Felicitas, a young Christian mother to be in Carthage, was accused of worshipping strange gods. Ordered to offer sacrifice Caesar, she refused and was thrown in prison to be used as sport with the lions. While giving birth in the cell beneath the Coliseum, she cried out in agony. Her guard questioned her, “If you can’t handle the pain of childbirth, how will you stand up against the lions?” Thinking of the curse given to mortals as a result of our sinfulness--specifically the pain given women in childbearing--she replied, “Today I suffer the consequences of my own sinfulness. Tomorrow I won’t suffer alone, but Christ will suffer in me.”
A defeated, powerless Christian is an oxymoron. Not because he is righteous on his own, nor because he has the strength in himself to overcome sin, death, and the devil, but because Jesus has won the victory on Calvary and works it into him as he suffers with Christ dying daily to himself and daily finding new life in him. This is no “pie in the sky” overcoming (“everything will be good when you finally die”) or a willful suppression of the difficult facts of our existence (“everything is just rosy in my life”). Our victory happens now, in time; it is costly and deals with our sins honestly.
We would like victory without suffering, but it can’t be so. We would like to coast into God’s heaven having hardly broken a sweat, but Jesus says, “Take up your cross and follow me[i].” A victorious life is one of suffering because it is one of constant struggle against the world, the flesh and the devil.
Victory comes through combat. Combat implies pain. Christ suffered and said that we would too. St. Peter wrote about this to churches in Asia Minor, “Since therefore Christ suffered in the flesh, arm yourselves with the same way of thinking, for whoever has suffered in the flesh has ceased from sin, so as to live for the rest of the time in the flesh no longer for human passions but for the will of God”(1 Peter 4:1-2). This is the battle—for whom are we living? For whom are we fighting?
When St. Paul exhorted his protégé Timothy to “fight the good fight,” he twice used the word from which we get the word “agony.” There is no victory without suffering because it hurts to say no to the temptations of the flesh. It is not easy to choose the narrow path of obedience over the attractive offers of the world and the devil.
But to do so in the power of Christ is to participate in his victory. Note the identification of the believer with his Lord. Since he suffered, so will you. We’d rather stress the vicarious nature of our salvation story - “Since he did it, I don’t need to.” It’s become an article of faith in the weakened Protestantism of today: since we are saved by grace through faith, we had better not attempt to do anything. This, of course, uses the means of our salvation (Christ’s totally gracious self-offering for us undeserving sinners) as a screen for ignoring the divine command to live a life like Jesus. No, we can’t earn the merits of the blood of the lamb no matter how perfectly we begin to live. As Archbishop Cranmer put it so comprehensively, Jesus on the cross “made there by his one oblation of himself once offered, a full, perfect and sufficient sacrifice, oblation and satisfaction, for the sins of the whole world.” But Jesus himself expects us to participate in his life in such a way that the very life of God’s overcoming and victorious power will be made manifest in us:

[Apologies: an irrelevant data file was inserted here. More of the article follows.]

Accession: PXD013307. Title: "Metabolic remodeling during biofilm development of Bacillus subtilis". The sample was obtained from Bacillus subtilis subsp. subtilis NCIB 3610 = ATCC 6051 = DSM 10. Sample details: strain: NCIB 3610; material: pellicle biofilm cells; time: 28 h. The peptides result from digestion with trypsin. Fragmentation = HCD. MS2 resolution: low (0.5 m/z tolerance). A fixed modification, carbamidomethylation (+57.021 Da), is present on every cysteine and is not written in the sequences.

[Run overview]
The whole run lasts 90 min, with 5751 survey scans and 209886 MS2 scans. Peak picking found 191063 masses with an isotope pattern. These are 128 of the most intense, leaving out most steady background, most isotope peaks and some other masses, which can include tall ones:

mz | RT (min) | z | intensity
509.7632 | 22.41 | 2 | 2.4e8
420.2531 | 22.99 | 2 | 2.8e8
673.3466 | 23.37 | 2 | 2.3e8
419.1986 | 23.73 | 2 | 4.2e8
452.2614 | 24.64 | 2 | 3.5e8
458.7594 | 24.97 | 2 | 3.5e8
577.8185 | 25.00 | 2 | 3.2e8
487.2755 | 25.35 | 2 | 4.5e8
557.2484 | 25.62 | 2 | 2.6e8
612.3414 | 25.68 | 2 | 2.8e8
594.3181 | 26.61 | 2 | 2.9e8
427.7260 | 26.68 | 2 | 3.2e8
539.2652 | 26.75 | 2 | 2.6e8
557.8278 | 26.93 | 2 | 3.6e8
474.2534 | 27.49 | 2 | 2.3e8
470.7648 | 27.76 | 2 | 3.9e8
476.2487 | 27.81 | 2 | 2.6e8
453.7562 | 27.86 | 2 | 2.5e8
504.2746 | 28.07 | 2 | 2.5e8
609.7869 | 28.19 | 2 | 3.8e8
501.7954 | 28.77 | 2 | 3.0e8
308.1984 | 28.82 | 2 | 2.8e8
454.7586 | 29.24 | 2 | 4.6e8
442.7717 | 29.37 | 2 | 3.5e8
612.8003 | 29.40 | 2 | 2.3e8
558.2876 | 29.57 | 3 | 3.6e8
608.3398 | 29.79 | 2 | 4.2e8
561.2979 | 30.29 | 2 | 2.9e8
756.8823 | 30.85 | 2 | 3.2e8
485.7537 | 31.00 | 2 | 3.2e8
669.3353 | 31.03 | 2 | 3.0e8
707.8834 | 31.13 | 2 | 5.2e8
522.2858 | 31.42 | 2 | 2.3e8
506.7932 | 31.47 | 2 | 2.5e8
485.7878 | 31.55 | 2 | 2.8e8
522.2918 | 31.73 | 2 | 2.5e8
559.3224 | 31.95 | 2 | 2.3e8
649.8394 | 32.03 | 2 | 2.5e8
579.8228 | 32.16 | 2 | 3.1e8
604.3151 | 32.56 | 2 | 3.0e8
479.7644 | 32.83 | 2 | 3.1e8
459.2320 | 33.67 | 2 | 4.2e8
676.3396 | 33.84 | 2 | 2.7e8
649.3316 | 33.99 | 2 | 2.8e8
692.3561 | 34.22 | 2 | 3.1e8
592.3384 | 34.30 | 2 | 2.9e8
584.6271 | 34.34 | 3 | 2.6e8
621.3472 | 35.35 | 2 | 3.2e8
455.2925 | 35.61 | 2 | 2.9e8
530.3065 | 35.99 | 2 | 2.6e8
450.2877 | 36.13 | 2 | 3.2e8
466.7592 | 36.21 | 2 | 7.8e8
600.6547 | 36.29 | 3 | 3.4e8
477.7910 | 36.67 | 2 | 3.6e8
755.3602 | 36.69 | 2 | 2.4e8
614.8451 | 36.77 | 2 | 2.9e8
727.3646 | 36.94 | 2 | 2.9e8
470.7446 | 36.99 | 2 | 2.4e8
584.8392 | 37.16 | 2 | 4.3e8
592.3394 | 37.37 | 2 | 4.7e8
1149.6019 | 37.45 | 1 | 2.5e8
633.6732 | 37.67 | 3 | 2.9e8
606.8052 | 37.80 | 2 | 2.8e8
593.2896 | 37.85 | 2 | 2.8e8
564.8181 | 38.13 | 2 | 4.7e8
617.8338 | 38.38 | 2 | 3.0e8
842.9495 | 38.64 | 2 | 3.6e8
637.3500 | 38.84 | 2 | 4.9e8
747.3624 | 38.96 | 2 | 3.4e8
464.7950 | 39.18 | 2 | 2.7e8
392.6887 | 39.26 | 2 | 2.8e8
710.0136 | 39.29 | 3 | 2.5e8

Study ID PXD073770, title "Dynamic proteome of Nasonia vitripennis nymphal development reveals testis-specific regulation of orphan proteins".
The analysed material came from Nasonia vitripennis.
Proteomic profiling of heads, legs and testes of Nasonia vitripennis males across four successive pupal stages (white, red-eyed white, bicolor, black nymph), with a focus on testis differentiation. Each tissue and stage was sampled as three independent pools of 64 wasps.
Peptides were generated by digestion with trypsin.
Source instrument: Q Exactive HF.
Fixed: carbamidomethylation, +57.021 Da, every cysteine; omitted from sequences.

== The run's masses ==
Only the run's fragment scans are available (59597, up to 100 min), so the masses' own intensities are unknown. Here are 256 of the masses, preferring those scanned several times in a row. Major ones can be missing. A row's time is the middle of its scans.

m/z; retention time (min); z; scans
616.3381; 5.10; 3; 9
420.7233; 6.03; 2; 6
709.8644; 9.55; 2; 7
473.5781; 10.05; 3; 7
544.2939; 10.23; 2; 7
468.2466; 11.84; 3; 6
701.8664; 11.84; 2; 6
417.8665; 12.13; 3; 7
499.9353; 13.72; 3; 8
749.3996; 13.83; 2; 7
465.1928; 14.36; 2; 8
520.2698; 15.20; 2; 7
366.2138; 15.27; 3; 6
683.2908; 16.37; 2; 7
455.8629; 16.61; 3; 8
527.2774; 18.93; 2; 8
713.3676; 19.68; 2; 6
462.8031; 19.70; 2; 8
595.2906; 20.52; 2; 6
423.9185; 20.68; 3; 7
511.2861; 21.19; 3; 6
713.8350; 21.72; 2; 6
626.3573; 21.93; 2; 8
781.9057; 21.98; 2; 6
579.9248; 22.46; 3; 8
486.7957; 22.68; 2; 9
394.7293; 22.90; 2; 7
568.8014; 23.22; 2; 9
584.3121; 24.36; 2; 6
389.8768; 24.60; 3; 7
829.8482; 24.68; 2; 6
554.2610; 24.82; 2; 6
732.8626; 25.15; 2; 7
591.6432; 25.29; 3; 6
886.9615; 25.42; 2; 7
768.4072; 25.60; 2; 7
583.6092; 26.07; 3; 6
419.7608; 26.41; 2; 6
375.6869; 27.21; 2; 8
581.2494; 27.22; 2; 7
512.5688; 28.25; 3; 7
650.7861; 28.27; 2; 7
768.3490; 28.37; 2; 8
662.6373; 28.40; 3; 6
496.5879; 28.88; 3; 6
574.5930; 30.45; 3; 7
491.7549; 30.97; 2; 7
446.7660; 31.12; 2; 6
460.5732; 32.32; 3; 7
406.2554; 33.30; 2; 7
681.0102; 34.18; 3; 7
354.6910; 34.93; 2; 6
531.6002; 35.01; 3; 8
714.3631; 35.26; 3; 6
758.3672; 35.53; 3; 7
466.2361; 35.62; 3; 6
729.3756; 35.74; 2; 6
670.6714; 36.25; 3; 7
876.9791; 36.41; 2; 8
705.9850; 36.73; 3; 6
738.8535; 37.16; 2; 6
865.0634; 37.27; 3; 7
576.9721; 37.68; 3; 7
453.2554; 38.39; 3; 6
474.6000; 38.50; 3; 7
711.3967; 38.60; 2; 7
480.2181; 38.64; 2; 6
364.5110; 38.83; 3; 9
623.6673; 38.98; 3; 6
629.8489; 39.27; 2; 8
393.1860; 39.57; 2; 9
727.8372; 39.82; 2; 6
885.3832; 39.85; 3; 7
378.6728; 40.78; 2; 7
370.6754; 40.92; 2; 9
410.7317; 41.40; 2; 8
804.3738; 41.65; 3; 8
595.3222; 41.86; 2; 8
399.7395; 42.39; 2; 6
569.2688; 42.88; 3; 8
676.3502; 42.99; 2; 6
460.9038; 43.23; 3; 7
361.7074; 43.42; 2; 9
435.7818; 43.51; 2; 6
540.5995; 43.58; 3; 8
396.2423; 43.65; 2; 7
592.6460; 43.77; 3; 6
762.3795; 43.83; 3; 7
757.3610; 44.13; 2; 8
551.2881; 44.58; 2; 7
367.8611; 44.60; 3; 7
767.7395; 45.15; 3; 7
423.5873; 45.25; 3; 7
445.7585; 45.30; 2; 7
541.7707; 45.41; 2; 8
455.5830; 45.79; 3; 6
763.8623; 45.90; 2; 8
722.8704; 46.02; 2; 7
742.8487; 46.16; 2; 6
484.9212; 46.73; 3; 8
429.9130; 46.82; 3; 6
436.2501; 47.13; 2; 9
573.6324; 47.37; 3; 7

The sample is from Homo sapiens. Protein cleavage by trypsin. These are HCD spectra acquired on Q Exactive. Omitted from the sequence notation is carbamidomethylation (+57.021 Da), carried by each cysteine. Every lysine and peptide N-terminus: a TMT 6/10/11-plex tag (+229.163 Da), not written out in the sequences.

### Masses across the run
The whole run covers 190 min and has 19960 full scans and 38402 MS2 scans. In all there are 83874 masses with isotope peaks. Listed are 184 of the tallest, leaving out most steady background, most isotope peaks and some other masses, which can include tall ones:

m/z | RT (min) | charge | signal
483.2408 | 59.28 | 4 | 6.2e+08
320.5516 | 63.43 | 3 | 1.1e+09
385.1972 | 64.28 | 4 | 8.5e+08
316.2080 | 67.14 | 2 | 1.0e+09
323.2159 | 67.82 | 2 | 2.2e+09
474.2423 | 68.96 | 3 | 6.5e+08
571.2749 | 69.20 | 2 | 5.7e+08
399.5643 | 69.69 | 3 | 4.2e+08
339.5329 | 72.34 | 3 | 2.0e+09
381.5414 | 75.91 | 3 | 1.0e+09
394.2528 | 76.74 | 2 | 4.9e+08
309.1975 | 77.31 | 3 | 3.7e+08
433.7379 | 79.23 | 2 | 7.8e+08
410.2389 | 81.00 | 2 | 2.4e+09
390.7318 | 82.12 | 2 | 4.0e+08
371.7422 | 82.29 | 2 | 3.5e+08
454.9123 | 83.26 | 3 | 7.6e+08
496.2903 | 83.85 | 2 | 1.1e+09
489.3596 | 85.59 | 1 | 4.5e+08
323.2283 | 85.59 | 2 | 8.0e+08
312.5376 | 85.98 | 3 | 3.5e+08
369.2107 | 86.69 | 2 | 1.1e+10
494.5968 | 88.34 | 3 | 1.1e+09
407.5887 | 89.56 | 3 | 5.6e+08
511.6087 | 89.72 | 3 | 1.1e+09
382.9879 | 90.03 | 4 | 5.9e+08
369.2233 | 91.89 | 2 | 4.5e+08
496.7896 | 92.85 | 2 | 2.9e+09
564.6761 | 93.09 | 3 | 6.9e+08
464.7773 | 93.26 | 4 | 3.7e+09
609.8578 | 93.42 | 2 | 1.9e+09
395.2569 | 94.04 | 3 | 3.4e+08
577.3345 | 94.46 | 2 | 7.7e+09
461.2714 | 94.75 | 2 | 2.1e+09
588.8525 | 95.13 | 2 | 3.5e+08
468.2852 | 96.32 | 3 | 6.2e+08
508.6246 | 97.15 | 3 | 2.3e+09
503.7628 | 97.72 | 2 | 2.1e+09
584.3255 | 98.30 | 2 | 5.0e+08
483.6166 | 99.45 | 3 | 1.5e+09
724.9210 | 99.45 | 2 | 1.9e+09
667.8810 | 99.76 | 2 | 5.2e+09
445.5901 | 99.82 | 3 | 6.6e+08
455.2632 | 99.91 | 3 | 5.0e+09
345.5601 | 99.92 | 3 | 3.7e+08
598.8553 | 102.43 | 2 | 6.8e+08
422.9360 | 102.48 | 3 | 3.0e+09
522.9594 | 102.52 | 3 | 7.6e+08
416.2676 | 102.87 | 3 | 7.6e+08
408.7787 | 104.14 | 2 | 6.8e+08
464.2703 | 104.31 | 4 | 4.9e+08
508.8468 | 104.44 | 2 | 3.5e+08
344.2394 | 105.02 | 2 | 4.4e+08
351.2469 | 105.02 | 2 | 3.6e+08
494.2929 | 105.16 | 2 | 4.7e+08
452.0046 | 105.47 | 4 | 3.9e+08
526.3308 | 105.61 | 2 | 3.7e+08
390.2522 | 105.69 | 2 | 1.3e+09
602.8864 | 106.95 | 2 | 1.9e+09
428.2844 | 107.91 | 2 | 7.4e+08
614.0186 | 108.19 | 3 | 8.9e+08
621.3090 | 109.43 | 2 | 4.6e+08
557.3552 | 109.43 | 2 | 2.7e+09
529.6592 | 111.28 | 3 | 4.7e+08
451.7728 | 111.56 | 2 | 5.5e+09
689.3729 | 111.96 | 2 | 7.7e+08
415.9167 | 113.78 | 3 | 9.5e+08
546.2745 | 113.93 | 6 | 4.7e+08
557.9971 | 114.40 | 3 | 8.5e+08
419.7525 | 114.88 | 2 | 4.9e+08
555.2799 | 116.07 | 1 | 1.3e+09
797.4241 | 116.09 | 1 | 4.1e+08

“If anyone would come after me, let him deny himself and take up his cross and follow me,” shows us that he expects our suffering and eventual victory. “I am with you always to the end of the ages,[ii]” shows that he is with us working his victory out in our lives.
Are you victorious over sin? Do you care so much for the new life of God in you that you will honor it at all costs—even at the expense of your body? Why are exposed as weaklings and cowards in comparison to servant girls in Roman times? The Christian life should be one of training for, reckoning on, and arming ourselves for battle and fighting the fight. Could it be that the world is not evangelized because we have not armed ourselves? Because we have not accepted the suffering to which all disciples are called?
Father God, giver of all virtue and strength, give us grace like Felicitas to hold on to the victory of Christ even while suffering. Let no fear dissuade us, no pain prevent us, and no memory of past sin hinder us in our struggle against the world, the flesh, and the devil. As Christ became like me and suffered the death I deserve, let me become like him a son who knows obedience through pain that you might be glorified in me; all this we ask through him who lives in us, even Jesus.